Chinese government censors at the helm of the “Great Firewall of China” appear to have errantly blocked Chinese Web surfers from visiting pages that call out to connect.facebook.net, a resource used by Facebook’s “like” buttons. While the apparent screw-up was quickly fixed, the block was cached by many Chinese networks — effectively preventing millions of Chinese Web surfers from visiting a huge number of sites that are not normally censored.
When your credit card gets stolen because a merchant you did business with got hacked, it’s often quite easy for investigators to figure out which company was victimized. The process of divining the provenance of stolen healthcare records, however, is far trickier because these records typically are processed or handled by a gauntlet of third party firms, most of which have no direct relationship with the patient or customer ultimately harmed by the breach.
Sendgrid, an email service used by tens of thousands of companies — including Silicon Valley giants as well as Bitcoin exchange Coinbase — said attackers compromised a Sendgrid employee’s account, which was then used to steal the usernames, email addresses and (hashed) passwords of customer and employee accounts. The announcement comes several weeks after Sendgrid sought to assure customers that the breach was limited to a single customer account.
Not long ago, I was working on a speech and found myself trying to come up with a phrase that encapsulates the difference between organizations that really make cybersecurity a part of their culture and those that merely pay it lip service and do the bare minimum (think ’15 pieces of flair’). When the phrase “security maturity” came to mind, I thought for sure I’d conceived of an original idea and catchy phrase. It turns out this is already a thing. And a really notable thing at that.
I’ve been doing quite a bit of public speaking lately — usually about cybercrime and underground activity — and there’s one question that nearly always comes from the audience: “Why are these fraud Web sites allowed to operate, and not… Read More »
“PoSeidon,” a new strain of malicious software designed to steal credit and debit card data from hacked point-of-sale (POS) devices, has been implicated in a number of recent breaches involving companies that provide POS services primarily to restaurants, bars and hotels. The shift by the card thieves away from targeting major retailers like Target and Home Depot to attacking countless, smaller users of POS systems is giving financial institutions a run for their money as they struggle to figure out which merchants are responsible for card fraud.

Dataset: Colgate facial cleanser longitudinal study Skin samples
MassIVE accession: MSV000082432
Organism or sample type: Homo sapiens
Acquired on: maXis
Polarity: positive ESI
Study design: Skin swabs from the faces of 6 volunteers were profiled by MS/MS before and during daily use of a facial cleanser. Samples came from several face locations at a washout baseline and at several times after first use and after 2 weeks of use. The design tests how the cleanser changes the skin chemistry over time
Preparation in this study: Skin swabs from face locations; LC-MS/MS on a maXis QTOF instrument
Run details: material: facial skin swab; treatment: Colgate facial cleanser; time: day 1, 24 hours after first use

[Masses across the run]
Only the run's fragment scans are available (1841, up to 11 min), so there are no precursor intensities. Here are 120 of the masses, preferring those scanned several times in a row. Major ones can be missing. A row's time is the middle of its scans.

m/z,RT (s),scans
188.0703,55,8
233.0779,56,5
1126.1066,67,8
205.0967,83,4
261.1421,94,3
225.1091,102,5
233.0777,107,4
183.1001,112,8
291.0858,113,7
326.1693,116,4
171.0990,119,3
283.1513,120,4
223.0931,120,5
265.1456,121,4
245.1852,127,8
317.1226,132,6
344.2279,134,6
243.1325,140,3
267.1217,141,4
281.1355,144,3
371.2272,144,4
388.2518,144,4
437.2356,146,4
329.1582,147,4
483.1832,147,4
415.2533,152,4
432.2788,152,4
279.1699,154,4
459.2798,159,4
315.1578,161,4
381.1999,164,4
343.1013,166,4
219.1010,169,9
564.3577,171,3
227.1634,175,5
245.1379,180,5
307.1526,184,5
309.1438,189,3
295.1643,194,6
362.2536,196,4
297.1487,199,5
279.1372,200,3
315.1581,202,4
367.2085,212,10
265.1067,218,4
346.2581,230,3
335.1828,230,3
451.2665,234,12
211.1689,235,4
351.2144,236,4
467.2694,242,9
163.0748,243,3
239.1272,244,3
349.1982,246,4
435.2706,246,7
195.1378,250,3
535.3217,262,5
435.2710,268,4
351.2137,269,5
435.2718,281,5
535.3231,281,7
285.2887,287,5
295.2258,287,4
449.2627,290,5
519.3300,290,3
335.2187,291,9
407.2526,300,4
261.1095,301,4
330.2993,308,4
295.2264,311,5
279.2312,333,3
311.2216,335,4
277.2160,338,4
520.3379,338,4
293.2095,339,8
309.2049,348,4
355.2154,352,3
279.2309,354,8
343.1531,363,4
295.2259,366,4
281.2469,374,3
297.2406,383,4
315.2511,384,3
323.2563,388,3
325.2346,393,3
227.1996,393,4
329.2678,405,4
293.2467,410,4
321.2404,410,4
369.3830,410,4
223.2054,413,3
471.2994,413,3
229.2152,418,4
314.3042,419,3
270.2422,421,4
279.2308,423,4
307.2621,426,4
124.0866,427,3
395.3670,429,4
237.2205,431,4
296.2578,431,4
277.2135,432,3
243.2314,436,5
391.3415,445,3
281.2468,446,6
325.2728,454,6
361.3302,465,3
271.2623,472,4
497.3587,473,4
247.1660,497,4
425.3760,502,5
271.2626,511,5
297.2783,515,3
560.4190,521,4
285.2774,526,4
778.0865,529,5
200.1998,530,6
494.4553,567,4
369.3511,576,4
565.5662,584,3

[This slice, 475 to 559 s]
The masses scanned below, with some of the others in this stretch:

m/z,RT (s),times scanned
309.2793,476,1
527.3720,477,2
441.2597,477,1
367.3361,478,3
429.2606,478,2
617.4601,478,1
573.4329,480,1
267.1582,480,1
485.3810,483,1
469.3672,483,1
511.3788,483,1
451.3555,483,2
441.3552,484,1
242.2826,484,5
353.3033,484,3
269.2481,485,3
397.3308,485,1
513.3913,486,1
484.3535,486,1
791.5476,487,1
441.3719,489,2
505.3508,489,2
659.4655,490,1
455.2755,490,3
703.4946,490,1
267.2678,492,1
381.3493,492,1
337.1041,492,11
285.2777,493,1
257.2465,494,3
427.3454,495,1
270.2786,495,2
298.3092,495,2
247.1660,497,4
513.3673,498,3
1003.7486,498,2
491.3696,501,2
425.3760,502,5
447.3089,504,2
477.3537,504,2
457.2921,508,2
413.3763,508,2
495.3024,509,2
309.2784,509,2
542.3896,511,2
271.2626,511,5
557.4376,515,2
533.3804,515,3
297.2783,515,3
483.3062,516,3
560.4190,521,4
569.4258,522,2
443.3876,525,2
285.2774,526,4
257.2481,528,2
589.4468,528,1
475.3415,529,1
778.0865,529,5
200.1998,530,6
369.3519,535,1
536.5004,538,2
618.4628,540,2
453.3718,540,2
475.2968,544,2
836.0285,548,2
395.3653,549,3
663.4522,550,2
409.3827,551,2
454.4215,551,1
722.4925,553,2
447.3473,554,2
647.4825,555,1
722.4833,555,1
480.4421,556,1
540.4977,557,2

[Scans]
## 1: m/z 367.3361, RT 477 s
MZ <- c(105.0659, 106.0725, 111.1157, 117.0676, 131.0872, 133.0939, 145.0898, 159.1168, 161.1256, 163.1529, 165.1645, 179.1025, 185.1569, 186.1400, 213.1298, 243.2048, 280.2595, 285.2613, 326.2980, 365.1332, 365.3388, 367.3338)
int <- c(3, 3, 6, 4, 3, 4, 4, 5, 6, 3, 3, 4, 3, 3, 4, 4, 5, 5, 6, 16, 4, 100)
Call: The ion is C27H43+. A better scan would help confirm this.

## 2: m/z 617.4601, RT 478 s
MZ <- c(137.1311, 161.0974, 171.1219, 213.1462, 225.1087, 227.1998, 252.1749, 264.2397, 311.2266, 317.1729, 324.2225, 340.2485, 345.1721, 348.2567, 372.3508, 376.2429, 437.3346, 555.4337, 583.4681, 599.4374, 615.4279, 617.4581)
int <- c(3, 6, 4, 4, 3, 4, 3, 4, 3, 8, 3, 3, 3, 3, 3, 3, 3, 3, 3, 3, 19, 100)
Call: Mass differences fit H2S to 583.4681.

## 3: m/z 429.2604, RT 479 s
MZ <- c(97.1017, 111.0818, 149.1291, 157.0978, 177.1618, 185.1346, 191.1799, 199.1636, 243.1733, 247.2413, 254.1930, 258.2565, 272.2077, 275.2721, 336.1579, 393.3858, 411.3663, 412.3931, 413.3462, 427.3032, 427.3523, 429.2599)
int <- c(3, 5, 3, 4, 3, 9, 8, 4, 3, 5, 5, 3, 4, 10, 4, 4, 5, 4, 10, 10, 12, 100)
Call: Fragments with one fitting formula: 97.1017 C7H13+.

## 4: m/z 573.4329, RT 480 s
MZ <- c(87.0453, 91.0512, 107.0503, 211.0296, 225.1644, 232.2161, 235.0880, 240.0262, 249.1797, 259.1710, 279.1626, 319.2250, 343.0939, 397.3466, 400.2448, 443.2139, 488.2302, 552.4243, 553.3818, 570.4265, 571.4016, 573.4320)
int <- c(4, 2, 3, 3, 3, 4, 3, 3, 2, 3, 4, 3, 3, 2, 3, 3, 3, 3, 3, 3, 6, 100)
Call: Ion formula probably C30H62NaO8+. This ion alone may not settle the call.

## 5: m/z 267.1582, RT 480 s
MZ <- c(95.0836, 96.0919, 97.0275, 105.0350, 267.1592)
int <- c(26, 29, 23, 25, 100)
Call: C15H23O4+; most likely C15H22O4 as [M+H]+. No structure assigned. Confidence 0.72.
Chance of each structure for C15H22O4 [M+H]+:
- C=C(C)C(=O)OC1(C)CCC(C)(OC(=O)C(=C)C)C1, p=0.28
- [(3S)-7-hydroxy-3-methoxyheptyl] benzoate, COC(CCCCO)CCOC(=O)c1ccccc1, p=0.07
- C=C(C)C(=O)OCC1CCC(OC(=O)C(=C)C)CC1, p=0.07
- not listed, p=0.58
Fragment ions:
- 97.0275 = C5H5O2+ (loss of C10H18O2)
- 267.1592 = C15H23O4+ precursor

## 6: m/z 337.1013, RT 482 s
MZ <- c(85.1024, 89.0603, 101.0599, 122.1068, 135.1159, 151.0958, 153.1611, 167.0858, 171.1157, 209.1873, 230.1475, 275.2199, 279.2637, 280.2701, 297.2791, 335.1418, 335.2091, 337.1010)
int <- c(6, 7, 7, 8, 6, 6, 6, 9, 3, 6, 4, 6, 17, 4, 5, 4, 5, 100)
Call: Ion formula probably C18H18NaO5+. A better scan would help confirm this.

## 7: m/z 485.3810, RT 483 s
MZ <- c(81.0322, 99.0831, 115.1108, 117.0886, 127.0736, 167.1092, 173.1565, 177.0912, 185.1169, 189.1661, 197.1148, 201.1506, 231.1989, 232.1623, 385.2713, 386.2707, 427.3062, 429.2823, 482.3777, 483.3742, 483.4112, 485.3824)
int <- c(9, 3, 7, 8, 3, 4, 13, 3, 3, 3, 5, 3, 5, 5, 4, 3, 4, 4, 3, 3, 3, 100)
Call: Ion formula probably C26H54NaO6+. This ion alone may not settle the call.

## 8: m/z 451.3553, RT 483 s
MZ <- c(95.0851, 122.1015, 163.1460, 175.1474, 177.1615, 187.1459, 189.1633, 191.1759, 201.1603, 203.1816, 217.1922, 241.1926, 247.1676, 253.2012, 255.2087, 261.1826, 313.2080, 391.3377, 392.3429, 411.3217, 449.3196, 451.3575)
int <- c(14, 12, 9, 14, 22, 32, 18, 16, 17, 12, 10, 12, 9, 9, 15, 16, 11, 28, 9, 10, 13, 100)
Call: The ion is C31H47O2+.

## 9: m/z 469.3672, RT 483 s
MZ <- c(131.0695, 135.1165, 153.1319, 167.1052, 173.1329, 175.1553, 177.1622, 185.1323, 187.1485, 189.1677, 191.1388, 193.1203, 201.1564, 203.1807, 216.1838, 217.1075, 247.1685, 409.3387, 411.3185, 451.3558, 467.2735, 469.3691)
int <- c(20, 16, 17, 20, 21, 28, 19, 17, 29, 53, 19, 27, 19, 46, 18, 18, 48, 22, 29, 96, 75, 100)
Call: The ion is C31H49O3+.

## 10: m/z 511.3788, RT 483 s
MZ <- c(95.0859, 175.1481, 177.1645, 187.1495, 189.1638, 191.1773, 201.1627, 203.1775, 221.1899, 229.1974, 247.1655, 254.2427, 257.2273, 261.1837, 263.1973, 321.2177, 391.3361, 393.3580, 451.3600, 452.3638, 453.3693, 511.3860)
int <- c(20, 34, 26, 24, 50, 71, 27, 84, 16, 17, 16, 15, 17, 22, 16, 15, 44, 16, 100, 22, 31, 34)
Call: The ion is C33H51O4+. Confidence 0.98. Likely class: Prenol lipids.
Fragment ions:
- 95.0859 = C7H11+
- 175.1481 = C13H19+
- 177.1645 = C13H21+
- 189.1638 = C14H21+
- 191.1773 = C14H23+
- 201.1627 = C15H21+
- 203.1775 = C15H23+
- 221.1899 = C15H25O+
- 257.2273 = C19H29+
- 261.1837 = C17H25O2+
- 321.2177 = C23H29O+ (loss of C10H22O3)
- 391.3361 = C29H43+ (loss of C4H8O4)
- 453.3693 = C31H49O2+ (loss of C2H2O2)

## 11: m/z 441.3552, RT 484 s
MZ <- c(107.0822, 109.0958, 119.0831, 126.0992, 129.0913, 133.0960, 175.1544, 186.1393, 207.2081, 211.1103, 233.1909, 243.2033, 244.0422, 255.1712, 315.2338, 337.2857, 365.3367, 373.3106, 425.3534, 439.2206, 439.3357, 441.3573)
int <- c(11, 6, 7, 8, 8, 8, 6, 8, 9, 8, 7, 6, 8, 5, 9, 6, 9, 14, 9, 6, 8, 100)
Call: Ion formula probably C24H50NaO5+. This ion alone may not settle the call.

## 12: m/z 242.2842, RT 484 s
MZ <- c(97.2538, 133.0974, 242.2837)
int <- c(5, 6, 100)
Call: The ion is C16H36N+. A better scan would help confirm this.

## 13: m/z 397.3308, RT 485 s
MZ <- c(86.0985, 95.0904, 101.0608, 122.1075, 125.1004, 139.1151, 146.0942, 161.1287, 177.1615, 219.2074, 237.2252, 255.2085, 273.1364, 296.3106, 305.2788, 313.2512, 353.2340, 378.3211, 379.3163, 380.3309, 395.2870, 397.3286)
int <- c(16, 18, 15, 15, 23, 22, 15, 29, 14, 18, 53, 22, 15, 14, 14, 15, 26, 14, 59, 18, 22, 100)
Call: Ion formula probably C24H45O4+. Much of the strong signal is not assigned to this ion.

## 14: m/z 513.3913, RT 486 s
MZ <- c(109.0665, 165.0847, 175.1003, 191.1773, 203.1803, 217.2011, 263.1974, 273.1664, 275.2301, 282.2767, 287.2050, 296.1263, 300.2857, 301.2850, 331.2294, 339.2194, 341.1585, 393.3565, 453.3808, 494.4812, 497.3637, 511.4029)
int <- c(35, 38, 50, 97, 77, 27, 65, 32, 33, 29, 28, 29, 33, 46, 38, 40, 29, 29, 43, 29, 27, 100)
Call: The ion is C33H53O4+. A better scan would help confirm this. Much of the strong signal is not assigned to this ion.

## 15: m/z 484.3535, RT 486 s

Get your patch chops on people, because chances are you’re running software from Microsoft, Adobe or Oracle that received critical security updates today. Adobe released a Flash Player update to fix at least 22 flaws, including one flaw that is being actively exploited. Microsoft pushed out 11 update bundles to fix more than two dozen bugs in Windows and associated software, including one that was publicly disclosed this month. And Oracle has an update for its Java software that addresses at least 15 flaws, all of which are exploitable remotely without any authentication.
In February 2015, KrebsOnSecurity reported that for the second time in a year, multiple financial institutions were complaining of fraud on customer credit and debit cards that were all recently used at a string of hotel properties run by hotel franchise firm White Lodging Services Corporation. The company said at the time that it had no evidence of a new breach, but last week White Lodging finally acknowledged a “suspected” breach of point-of-sale systems at 10 locations.
China has been actively diverting unencrypted Web traffic destined for its top online search service — Baidu.com — so that some visitors from outside of the country were unwittingly enlisted in a novel and unsettling series of denial-of-service attacks aimed at sidelining sites that distribute anti-censorship tools, according to research released this week.
The Federal Bureau of Investigation (FBI) is warning that individuals sympathetic to the Islamic State of Iraq and al-Shams (ISIS) are mass-defacing Websites using known vulnerabilities in WordPress. The FBI also issued an alert advising that criminals are hosting fraudulent… Read More »